However many GPs across the country will have doubts. Doctors enjoy an enviable position of goodwill in the community which could be overshadowed by them holding the purse-strings and the difficult decisions that involves.
The shock of seeing your words in print for the first time can also come as a surprise as one of Anil's fellow practitioners discovered when they were wrongly linked to a story about proposals to relocate the borough's only A&E department.
The GP in question not only had to contend with the local newspaper ringing the surgery for a comment but also an irate politician on the warpath for being publically challenged over some disputed figures.
Anil remains pragmatic about the media relationship.
"It would naïve to think it's going to all sunshine and blue skies, especially as north east London is the first area of the capital to face major service reconfiguration.
"However, I'm an optimist and, as long as I believe the worth of something I have no problem putting our side of the story across."
Anil is first to admit that newspapers, radio and TV regard Redbridge as something of a curiosity since they are one of first areas in the UK to come under scrutiny with regards to GP commissioning.
So how does he find his new role as a local spokesperson on health?
"I'm quite enjoying it although I haven't been on the receiving end of any criticism yet beyond some colleagues joking about seeing my picture in the papers.
"I've been dealing with the local and national trade press recently who are curious about what is happening because Redbridge is ahead of the game. People want to learn and I'm delighted to share that expertise.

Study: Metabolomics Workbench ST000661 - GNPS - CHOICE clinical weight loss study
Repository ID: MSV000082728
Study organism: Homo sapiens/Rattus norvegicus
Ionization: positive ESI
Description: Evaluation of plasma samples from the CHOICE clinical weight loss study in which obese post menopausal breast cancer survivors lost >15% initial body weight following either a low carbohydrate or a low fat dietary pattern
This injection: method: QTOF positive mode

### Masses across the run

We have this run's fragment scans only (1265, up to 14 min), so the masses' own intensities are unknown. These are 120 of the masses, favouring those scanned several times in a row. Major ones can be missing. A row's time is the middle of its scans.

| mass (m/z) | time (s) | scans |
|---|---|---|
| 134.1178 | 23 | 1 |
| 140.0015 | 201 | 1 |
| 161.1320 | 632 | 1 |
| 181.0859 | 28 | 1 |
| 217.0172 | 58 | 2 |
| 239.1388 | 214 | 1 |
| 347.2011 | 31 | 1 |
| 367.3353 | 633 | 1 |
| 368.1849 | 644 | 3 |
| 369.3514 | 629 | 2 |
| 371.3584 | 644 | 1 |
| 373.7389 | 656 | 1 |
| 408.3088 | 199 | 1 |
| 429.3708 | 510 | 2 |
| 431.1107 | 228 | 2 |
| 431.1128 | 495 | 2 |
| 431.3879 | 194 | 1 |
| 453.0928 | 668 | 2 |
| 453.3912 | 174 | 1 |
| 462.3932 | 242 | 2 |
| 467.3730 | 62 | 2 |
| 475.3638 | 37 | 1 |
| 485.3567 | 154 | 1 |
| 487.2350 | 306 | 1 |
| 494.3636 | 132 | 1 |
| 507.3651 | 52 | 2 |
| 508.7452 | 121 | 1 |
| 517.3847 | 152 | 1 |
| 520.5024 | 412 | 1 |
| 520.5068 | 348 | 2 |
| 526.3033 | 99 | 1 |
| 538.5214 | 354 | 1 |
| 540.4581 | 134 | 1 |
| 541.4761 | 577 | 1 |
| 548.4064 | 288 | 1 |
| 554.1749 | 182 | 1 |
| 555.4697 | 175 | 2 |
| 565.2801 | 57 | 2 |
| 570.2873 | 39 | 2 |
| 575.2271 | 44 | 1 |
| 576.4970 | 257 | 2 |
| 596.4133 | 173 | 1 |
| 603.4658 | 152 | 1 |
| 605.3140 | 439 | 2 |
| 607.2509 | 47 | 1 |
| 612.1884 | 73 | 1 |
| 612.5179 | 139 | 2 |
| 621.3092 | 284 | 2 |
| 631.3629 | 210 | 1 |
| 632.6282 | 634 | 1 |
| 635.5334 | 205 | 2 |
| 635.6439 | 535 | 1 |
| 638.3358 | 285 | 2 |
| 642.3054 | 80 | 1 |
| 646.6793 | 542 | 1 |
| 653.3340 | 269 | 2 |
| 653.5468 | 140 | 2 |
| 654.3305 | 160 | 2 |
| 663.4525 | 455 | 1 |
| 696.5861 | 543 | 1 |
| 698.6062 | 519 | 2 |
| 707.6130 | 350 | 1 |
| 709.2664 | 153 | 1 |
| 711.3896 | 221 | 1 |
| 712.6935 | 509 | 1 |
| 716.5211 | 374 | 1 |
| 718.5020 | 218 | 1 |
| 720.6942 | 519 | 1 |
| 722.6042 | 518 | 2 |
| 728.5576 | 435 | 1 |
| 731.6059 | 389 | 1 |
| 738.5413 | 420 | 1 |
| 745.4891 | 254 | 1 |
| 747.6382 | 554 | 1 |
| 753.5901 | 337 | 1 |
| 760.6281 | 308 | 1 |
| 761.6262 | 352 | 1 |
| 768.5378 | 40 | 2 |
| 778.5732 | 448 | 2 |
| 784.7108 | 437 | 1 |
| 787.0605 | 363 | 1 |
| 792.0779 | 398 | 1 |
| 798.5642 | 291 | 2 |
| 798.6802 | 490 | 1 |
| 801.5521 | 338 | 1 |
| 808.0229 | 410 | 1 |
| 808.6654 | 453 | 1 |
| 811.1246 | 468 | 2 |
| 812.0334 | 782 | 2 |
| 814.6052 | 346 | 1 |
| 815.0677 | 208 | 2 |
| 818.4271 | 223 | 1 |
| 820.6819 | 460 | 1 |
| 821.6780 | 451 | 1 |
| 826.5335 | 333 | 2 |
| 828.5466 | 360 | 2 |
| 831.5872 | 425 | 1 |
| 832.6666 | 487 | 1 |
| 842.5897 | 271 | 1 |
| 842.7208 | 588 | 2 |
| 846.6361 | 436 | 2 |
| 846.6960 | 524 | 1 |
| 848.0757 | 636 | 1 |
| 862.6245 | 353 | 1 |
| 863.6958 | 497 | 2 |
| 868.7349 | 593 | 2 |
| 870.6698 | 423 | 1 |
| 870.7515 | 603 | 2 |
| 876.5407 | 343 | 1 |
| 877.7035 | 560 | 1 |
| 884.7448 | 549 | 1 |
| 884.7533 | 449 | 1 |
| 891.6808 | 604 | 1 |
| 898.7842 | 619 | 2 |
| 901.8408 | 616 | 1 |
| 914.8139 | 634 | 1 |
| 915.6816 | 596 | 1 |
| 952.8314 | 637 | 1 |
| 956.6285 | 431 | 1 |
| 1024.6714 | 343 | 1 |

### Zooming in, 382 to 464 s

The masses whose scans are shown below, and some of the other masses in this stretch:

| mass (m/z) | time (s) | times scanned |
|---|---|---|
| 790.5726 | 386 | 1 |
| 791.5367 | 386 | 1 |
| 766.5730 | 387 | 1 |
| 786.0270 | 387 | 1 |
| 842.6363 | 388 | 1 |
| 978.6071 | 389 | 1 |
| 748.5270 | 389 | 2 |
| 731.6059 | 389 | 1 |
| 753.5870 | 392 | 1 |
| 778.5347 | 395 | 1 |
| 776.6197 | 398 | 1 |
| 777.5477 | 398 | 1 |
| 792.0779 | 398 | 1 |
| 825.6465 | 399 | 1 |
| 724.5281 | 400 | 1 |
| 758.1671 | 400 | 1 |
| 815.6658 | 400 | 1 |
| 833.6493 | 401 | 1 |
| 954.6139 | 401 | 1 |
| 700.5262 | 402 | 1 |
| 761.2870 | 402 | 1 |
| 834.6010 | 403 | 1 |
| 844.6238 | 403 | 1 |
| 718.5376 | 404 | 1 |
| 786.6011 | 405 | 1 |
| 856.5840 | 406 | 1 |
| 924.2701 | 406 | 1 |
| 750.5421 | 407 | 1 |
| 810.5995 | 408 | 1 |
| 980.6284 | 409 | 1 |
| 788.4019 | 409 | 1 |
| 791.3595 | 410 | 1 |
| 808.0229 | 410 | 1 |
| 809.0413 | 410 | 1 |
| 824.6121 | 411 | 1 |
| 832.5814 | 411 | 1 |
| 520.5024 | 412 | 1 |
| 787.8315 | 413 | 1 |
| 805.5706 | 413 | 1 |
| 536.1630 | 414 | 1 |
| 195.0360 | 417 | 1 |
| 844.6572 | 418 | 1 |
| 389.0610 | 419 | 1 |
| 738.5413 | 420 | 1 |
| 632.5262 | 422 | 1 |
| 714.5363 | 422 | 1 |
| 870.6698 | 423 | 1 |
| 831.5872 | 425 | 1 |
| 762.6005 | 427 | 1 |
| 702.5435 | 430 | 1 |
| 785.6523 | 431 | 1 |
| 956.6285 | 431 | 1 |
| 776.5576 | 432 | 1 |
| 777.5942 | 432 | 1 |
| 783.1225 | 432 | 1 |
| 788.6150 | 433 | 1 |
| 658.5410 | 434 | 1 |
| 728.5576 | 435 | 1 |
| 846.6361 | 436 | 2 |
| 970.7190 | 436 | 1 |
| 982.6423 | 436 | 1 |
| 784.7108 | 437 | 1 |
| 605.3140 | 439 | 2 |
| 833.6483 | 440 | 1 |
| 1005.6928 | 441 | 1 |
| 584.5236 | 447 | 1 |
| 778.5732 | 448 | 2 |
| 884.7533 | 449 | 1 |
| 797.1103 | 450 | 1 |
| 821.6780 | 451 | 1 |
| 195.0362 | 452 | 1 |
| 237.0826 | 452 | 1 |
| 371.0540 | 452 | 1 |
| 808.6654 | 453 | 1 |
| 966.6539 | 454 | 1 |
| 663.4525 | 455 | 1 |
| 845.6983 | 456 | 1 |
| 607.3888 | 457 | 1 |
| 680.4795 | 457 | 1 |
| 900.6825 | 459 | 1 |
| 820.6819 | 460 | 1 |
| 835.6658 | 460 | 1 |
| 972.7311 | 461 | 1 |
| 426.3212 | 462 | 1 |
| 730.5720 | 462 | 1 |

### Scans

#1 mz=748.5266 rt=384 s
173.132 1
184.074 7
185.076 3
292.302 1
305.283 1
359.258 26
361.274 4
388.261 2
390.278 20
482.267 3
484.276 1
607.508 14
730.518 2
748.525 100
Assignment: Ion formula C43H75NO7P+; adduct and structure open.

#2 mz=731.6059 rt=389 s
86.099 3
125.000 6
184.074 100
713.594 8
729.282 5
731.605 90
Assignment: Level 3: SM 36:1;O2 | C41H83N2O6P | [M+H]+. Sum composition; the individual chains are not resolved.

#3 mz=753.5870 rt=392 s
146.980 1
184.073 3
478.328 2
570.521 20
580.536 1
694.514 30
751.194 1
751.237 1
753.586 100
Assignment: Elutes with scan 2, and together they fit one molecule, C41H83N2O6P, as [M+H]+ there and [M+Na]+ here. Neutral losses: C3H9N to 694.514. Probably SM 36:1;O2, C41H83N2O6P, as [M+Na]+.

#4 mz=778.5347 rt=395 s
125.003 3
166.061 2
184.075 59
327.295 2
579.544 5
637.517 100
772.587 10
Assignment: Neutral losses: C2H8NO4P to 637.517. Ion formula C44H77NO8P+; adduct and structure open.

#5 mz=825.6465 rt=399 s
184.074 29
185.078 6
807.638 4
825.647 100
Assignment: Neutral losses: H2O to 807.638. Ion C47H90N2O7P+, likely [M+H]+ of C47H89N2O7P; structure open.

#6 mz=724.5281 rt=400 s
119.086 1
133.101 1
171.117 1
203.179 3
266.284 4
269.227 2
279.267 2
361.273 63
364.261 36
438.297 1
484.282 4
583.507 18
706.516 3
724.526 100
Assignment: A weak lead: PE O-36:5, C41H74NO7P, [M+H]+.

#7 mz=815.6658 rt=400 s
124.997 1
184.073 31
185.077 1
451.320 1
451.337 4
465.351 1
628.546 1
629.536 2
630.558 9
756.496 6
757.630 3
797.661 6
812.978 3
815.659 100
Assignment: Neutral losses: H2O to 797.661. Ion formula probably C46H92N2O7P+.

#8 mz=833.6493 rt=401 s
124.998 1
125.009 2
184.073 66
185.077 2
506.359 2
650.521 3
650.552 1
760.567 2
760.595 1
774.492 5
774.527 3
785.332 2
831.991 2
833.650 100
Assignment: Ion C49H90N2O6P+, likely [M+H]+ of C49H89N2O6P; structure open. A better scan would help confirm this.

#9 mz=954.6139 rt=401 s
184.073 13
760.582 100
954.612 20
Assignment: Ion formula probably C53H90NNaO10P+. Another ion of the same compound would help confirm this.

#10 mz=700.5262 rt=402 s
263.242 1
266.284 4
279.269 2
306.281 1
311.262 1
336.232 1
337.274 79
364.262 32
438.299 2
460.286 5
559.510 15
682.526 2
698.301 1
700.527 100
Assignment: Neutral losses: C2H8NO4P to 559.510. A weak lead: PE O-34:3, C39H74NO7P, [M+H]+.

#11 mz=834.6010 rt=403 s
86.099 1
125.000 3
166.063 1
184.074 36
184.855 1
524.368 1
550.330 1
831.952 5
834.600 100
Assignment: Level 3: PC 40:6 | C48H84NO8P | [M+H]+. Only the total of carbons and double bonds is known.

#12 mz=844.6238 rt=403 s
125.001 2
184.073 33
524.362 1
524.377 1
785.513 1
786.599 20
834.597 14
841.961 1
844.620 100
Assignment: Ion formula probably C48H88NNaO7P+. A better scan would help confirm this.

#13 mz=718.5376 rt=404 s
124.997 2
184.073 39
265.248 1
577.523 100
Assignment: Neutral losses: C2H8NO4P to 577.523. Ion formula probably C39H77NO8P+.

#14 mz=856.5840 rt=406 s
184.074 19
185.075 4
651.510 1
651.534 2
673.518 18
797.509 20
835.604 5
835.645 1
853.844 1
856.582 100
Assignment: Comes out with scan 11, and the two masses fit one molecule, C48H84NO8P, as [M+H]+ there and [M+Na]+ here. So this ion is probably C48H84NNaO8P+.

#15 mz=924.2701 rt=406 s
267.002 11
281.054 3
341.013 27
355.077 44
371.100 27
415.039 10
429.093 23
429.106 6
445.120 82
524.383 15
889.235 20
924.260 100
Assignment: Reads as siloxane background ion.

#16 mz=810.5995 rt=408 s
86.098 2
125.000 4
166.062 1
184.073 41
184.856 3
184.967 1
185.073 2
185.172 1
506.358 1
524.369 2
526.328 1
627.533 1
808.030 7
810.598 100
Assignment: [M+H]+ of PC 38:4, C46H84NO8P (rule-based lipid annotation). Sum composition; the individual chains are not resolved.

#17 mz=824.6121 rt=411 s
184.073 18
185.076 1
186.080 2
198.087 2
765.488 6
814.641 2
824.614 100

"The government has highlighted the need for an 'information explosion' and I agree that informing and educating people and more effective signposting is a major area we need to work on.
"GPs are good communicators on a one-to-one basis but we have to learn to effectively communicate to a wider audience and the government have made it clear that greater public involvement is a condition, not an option.
"There are some huge issues that the public have to understand and act upon such as more appropriate use of services like A&E.
"It's no good just blaming the organisation. The NHS is the public and vice versa and that calls for shared ownership and better understanding about what each and everyone of us can do to make it more sustainable."
He highlights the fact that a sizable number of A&E attendances would be better treated at urgent care centres together with the fact that surgeries are charged £80 for every patient who attends A&E – a collective cost of £1.25m a year across north east London.
Anil added: "We also have to affect a sea change in personal responsibility for health, exercise and diet. People might not like hearing it but one of the biggest drains on NHS resources is treating diseases and illness that are indirectly caused by unhealthy life styles.
"If we find the key to unlock that problem and make it sustainable that would be a revolutionary turning point in health care. That's our golden egg and we need to get busy trying to crack it."